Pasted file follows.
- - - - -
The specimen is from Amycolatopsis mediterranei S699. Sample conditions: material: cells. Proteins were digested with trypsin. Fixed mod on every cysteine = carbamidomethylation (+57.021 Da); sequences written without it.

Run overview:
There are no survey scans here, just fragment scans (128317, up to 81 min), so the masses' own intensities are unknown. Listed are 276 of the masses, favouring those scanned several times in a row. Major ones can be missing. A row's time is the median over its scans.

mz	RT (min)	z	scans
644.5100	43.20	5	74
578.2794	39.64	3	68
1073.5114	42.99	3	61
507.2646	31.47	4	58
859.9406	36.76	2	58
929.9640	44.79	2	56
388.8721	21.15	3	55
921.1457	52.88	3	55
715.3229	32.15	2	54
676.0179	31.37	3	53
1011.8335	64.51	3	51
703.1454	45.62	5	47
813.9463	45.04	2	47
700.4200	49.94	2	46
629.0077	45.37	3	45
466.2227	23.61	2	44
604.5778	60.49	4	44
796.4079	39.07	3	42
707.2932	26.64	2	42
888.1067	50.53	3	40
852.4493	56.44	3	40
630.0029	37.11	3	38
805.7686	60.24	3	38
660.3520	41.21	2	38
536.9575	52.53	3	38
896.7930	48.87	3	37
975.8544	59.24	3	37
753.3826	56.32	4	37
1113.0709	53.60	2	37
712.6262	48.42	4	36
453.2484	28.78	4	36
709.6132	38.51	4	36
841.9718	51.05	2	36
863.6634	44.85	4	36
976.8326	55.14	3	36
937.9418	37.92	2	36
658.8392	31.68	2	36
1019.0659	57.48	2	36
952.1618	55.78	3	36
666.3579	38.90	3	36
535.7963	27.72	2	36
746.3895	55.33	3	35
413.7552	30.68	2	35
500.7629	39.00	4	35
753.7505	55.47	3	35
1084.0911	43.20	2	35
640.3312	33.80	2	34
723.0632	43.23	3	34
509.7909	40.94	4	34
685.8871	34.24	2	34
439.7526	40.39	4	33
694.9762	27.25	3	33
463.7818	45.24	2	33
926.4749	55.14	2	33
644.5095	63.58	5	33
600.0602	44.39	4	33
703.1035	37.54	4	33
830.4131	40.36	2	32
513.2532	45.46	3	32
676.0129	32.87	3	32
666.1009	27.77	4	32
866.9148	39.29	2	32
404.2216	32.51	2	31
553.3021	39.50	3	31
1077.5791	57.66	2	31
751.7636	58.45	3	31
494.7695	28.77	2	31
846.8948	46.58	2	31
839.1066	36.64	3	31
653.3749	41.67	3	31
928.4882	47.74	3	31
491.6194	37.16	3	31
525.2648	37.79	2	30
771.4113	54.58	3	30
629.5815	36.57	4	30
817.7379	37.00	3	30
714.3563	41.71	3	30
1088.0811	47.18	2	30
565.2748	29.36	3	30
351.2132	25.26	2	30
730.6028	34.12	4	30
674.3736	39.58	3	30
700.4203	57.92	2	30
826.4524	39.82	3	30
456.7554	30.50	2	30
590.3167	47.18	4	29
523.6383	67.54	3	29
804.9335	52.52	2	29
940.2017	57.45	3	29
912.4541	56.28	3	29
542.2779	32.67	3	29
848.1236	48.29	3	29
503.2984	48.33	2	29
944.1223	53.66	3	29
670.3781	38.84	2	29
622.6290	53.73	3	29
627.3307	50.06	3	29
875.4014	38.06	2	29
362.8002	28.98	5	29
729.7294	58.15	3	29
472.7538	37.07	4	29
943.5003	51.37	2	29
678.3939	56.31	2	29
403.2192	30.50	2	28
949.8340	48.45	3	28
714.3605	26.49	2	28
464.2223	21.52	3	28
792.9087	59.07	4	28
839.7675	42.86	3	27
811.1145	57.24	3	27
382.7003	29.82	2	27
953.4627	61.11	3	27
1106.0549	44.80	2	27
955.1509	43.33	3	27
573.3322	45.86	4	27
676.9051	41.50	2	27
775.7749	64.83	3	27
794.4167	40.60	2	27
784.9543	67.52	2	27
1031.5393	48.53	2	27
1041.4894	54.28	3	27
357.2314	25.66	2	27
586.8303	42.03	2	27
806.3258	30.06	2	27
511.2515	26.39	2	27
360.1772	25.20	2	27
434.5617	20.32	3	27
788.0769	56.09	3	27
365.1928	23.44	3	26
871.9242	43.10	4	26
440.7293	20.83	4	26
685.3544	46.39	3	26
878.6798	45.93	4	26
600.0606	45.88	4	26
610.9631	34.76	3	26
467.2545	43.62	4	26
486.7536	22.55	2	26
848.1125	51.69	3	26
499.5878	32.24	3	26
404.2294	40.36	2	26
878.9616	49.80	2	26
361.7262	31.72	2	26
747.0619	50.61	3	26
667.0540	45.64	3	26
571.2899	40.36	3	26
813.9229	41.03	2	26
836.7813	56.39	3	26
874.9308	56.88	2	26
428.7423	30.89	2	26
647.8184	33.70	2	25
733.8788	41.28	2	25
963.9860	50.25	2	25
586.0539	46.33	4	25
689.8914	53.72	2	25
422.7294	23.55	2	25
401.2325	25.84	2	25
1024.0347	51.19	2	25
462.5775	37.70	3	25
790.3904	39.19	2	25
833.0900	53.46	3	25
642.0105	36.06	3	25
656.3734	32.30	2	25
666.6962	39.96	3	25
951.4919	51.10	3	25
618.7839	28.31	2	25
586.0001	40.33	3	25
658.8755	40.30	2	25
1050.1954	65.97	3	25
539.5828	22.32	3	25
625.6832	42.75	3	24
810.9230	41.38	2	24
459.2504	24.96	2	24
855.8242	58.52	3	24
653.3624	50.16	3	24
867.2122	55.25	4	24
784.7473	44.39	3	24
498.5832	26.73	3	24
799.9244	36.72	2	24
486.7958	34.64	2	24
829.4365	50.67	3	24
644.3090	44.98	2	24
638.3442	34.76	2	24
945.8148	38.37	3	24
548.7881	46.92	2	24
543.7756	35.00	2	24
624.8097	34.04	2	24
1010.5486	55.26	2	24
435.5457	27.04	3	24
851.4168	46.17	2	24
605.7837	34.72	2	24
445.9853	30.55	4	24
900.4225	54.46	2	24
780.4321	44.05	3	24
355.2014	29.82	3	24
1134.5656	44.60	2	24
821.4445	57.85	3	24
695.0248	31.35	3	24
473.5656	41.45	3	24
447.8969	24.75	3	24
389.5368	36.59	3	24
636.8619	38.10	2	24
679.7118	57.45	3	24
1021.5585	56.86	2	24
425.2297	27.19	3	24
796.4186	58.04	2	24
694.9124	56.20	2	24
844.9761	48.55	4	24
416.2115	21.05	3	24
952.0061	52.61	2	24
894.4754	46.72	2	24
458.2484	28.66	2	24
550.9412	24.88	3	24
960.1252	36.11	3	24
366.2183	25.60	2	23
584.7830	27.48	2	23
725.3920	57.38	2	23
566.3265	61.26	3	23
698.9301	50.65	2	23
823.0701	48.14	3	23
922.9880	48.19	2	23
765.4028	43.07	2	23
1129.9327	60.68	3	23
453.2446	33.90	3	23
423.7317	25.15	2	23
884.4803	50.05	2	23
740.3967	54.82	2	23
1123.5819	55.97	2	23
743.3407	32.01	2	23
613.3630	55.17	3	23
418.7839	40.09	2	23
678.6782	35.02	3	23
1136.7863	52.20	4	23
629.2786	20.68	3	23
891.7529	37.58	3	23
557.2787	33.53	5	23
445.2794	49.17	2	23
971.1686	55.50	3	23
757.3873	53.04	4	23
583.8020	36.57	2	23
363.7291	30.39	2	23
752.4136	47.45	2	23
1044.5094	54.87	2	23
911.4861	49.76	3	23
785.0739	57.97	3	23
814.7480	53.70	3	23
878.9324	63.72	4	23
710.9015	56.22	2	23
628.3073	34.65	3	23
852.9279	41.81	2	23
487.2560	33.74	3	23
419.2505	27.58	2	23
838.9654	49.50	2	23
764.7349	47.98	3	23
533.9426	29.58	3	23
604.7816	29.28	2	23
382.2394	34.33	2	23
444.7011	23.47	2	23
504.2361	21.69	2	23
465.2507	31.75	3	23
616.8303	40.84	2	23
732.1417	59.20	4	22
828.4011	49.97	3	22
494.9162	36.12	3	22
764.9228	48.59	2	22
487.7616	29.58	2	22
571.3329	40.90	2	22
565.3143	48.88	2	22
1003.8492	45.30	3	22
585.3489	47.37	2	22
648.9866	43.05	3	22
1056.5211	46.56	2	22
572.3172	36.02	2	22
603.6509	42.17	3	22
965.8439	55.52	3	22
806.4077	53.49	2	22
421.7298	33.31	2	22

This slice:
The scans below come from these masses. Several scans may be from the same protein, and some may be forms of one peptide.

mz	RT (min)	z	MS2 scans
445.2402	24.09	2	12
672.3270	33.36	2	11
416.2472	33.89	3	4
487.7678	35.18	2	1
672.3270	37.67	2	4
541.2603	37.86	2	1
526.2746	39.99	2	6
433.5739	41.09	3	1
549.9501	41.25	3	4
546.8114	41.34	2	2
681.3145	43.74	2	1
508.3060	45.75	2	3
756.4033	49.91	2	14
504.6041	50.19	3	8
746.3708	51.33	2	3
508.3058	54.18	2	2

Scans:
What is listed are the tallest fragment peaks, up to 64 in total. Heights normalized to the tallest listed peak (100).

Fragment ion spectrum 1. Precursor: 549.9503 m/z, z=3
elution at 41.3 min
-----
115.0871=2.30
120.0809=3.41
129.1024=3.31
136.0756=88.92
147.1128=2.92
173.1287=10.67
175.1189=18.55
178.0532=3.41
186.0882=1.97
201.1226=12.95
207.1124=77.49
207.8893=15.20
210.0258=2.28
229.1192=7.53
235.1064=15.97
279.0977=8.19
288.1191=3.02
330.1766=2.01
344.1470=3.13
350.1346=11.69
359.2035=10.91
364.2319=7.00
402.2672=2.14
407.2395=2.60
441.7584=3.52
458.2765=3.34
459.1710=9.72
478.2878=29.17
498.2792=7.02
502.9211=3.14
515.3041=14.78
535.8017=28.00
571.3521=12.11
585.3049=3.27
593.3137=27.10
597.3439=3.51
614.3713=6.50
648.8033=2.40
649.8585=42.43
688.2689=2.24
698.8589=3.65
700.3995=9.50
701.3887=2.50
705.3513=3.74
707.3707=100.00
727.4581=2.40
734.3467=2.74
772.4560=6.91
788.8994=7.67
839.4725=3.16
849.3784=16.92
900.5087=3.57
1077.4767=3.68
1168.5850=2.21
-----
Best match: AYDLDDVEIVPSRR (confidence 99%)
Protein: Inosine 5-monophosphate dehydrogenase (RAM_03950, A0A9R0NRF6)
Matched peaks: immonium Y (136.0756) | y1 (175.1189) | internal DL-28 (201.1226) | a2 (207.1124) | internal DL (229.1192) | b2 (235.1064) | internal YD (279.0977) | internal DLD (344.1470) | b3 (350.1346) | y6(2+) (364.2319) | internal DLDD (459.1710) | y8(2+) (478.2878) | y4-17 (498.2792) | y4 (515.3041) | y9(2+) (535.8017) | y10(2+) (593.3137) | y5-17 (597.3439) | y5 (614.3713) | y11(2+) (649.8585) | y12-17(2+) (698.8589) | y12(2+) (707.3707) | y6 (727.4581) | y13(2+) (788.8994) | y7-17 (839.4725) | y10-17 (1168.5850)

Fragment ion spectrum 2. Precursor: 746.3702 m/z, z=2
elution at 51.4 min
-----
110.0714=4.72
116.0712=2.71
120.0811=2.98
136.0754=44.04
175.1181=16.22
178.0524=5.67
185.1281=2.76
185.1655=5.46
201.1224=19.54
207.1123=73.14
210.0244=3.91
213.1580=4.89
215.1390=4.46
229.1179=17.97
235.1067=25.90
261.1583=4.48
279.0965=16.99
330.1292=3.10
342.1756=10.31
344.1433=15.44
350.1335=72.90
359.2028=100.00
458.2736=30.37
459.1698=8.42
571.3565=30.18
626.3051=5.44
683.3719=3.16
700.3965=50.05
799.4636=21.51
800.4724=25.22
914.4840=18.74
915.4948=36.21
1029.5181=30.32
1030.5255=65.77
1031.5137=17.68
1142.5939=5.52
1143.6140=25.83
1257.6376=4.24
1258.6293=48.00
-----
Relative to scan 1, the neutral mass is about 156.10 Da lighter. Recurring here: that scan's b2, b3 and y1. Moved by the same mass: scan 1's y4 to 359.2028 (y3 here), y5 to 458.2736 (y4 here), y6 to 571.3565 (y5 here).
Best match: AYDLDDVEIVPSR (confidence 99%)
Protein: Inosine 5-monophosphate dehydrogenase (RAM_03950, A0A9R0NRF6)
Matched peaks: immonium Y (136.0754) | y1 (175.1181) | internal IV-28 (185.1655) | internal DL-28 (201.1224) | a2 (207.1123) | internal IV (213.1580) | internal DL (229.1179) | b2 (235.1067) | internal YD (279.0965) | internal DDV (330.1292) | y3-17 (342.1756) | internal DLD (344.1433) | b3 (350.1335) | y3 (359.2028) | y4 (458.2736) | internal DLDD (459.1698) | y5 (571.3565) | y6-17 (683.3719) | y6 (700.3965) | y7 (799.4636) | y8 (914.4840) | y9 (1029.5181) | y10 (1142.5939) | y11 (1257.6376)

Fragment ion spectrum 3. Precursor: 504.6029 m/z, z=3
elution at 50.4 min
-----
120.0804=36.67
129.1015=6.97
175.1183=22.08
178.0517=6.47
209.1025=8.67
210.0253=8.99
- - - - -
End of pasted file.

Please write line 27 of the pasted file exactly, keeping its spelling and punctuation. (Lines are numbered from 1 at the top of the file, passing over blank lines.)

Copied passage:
805.7686	60.24	3	38